What Parents Need To Know About The Respiratory Winter Virus, RSV

In the past three months, more than 1,000 children have been admitted to hospital with the virus.
Watch out for this common winter virus in babies.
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Watch out for this common winter virus in babies.

Parents are being warned by a charity about a common winter virus that causes breathing problems in young children.

The British Lung Foundation has advised mums and dads to be mindful of the respiratory syncytial virus (RSV) which could resurface in January after cases were reported last winter.

The winter virus has mild symptoms in children, as with Covid, but some can sometimes require hospital treatment.

With more coughs and viruses travelling around this month than last winter, parents should be cautious of RSV.

What is RSV?

Respiratory syncytial virus is a common respiratory virus that usually causes mild, cold-like symptoms.

Most people recover in a week or two, but RSV can be serious, especially for infants and older adults.

The British Lung Foundation said that RSV is normally responsible for 20,000 hospitalisations for babies under the age of one, and yet many parents were unaware of it.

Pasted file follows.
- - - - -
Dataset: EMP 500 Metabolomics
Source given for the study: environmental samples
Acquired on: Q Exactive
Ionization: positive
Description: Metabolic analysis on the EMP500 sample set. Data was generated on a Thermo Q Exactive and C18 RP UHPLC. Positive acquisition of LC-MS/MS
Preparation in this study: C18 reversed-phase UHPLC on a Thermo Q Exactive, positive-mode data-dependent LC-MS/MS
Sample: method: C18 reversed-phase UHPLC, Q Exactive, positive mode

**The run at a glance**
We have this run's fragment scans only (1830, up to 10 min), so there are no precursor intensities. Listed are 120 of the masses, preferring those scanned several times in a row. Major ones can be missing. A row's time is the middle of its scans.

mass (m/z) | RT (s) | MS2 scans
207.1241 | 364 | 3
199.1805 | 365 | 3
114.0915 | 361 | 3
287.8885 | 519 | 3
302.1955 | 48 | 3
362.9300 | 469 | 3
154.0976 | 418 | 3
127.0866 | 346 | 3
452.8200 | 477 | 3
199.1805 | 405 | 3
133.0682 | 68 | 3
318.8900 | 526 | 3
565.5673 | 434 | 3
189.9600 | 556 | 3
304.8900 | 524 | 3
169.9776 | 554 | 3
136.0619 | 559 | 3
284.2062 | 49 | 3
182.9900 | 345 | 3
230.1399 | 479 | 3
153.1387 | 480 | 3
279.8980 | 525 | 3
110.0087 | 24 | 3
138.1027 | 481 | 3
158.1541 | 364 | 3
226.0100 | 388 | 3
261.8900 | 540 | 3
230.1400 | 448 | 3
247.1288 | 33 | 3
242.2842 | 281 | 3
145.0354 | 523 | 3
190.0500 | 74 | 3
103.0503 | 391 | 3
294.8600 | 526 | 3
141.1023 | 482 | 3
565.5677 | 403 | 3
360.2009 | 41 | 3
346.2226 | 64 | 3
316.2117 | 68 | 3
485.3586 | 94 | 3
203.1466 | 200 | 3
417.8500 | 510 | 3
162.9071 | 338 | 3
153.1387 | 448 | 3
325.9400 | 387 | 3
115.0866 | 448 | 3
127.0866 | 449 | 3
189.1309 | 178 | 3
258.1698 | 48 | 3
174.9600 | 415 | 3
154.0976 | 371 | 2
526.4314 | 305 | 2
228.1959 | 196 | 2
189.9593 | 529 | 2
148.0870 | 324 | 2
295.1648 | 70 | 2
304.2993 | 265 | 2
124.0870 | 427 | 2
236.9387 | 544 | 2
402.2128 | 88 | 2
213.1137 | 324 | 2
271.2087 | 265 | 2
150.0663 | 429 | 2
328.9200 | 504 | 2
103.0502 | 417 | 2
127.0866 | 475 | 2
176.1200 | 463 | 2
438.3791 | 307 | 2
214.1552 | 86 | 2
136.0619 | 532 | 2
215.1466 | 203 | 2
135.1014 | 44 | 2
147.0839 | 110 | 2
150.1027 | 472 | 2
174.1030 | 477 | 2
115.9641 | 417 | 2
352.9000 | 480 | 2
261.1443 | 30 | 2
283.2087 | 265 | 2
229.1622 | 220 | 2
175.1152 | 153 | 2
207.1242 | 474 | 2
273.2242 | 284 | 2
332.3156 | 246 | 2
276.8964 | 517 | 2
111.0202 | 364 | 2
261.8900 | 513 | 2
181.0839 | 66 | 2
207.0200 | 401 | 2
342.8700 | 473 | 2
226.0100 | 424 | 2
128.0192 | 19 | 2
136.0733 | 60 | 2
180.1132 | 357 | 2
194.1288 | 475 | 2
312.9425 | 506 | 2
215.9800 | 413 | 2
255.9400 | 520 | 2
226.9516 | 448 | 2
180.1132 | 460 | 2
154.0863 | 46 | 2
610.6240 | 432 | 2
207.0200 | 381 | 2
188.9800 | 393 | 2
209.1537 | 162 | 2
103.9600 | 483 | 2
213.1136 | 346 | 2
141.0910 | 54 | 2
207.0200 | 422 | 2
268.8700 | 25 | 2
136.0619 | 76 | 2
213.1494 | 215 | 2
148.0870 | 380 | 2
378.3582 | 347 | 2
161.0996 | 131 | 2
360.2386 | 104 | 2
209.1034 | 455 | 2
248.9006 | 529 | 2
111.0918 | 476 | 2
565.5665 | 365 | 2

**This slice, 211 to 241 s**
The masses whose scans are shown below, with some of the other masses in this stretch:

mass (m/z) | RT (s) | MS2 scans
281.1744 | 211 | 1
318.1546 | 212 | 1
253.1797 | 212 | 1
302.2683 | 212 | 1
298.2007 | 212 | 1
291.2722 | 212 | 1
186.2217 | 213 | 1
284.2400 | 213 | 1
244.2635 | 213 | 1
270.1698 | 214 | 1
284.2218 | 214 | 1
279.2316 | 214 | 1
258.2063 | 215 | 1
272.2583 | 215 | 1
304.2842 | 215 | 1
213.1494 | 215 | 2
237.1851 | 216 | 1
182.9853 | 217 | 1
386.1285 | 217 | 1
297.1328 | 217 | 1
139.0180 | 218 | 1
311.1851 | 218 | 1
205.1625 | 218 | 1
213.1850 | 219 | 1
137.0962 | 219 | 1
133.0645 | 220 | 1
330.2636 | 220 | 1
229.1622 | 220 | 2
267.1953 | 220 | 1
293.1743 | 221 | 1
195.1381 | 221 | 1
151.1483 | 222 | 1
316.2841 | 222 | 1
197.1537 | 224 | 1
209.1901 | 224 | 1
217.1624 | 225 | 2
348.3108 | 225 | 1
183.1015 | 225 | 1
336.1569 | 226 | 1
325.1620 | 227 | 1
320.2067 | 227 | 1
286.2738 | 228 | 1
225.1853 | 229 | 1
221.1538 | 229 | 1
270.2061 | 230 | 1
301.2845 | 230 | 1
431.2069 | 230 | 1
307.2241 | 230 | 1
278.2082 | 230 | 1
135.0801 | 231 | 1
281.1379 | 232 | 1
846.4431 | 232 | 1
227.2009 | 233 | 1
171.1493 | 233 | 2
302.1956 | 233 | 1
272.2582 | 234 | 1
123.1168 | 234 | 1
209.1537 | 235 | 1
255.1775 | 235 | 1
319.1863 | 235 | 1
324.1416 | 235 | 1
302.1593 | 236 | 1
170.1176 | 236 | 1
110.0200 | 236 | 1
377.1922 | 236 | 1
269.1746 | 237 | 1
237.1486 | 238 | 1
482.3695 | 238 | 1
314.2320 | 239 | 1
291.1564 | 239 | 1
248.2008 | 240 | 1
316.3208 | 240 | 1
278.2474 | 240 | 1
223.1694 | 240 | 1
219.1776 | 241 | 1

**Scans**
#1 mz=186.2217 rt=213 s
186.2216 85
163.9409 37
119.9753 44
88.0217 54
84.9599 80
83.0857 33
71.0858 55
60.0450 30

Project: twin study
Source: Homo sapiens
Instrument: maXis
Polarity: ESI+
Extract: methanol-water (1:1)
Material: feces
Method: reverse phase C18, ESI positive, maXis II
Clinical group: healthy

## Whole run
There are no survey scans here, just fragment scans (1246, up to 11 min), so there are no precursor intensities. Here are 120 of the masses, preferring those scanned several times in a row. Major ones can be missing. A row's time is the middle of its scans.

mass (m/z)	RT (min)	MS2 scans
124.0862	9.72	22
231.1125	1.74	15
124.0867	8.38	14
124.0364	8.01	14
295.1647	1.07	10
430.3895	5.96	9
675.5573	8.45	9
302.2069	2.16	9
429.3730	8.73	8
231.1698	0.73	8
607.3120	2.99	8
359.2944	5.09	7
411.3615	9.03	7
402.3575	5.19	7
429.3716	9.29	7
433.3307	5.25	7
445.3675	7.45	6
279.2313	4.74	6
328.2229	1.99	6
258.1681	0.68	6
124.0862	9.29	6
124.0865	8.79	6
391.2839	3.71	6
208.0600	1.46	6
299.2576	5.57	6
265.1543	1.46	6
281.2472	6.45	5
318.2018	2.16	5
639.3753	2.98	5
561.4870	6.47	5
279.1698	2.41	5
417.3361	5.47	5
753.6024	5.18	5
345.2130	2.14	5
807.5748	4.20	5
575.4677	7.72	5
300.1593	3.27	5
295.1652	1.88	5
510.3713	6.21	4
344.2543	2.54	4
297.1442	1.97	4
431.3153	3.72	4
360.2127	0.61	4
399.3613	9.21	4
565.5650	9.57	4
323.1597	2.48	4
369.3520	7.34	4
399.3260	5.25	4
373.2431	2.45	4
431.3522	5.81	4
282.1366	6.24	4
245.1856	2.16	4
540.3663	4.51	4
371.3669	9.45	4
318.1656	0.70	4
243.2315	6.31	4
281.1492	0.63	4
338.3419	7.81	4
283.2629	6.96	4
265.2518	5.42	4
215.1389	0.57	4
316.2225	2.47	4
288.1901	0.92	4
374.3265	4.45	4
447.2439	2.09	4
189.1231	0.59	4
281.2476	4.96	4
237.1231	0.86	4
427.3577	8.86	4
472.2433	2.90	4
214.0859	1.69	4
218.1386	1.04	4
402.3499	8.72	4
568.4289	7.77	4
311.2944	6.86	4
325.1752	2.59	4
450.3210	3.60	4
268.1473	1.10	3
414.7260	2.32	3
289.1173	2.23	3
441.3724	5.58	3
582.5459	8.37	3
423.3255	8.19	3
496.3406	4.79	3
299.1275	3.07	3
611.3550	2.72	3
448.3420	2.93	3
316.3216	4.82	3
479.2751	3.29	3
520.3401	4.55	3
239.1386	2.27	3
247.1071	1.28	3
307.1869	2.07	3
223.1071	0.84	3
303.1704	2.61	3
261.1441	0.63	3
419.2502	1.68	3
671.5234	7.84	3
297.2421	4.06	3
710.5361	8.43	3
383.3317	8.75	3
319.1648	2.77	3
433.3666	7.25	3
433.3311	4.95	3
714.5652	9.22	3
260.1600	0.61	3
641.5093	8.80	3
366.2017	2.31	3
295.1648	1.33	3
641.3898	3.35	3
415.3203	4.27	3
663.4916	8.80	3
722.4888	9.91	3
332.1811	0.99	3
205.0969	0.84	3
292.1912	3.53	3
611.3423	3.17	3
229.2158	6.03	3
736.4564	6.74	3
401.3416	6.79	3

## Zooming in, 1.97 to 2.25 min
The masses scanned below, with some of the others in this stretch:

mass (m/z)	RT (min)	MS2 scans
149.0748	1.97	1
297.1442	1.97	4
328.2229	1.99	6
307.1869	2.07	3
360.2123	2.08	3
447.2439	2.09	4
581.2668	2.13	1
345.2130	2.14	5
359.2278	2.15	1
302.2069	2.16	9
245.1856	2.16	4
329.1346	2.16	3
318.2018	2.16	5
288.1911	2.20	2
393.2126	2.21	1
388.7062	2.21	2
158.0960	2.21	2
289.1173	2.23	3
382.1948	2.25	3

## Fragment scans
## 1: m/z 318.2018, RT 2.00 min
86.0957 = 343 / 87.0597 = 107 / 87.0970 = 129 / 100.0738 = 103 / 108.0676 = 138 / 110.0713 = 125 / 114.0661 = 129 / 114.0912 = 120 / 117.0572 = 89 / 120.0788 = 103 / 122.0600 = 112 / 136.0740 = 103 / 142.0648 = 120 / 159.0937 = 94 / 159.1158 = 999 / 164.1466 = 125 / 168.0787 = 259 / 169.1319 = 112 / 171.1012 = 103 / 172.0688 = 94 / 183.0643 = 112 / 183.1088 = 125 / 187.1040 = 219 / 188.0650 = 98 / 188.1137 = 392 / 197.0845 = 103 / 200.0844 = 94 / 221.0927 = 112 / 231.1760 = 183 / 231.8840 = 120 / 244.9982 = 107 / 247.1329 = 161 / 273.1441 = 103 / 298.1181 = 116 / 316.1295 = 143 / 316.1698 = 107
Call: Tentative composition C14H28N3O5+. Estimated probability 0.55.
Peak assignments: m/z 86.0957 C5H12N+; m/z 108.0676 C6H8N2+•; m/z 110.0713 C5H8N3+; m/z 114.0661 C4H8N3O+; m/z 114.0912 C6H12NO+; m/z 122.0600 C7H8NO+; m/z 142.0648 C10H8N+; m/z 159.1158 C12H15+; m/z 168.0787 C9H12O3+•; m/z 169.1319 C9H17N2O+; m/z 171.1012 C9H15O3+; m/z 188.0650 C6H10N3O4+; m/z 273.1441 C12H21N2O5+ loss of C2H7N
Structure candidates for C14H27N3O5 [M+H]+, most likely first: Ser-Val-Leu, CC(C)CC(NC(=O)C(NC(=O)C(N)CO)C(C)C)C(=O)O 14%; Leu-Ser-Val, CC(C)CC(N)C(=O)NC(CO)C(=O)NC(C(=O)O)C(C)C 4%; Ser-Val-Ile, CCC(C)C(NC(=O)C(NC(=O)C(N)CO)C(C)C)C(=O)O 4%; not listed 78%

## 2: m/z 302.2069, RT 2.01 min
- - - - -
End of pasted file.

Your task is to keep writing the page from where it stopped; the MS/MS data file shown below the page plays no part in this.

The pandemic did help curb it as lockdowns and fewer social mixing stopped the spread. However, last summer, RSV returned out of season and hasn’t dissipated since.

Emergency departments became overwhelmed with RSV in children, said the charity, and in the past three months, more than 1,000 children have been admitted to hospital with the virus.

What are the symptoms of RSV?

RSV infection causes symptoms similar to a cold, including rhinitis (runny nose, sneezing or nasal congestion), cough, and sometimes fever. Ear infections and croup (a barking cough caused by inflammation of the upper airways) can also occur in children.

RSV is the leading cause of bronchiolitis, an infection of the small airways in the lung, in babies and infants, which can make breathing harder and cause difficulty feeding.

During the RSV season a laboratory diagnosis isn’t always necessary as infection can be managed. Specific laboratory tests to confirm RSV require a sample to be taken from the nose and throat.

How can parents try to prevent RSV?

Transmission can be reduced through standard infection control practices such as respiratory hygiene, hand washing with soap and warm water, and cleaning of surfaces.

Ideally, people with colds should avoid close contact with newborn babies, infants born prematurely (before 37 weeks), children under 2 born with heart or lung conditions, and those with weakened immune systems.

Smoking around young children is a risk factor for severe RSV infection.

Is there a treatment for RSV?

There’s no specific treatment suitable for general use, and treatment is therefore aimed at supporting the patient and relieving symptoms.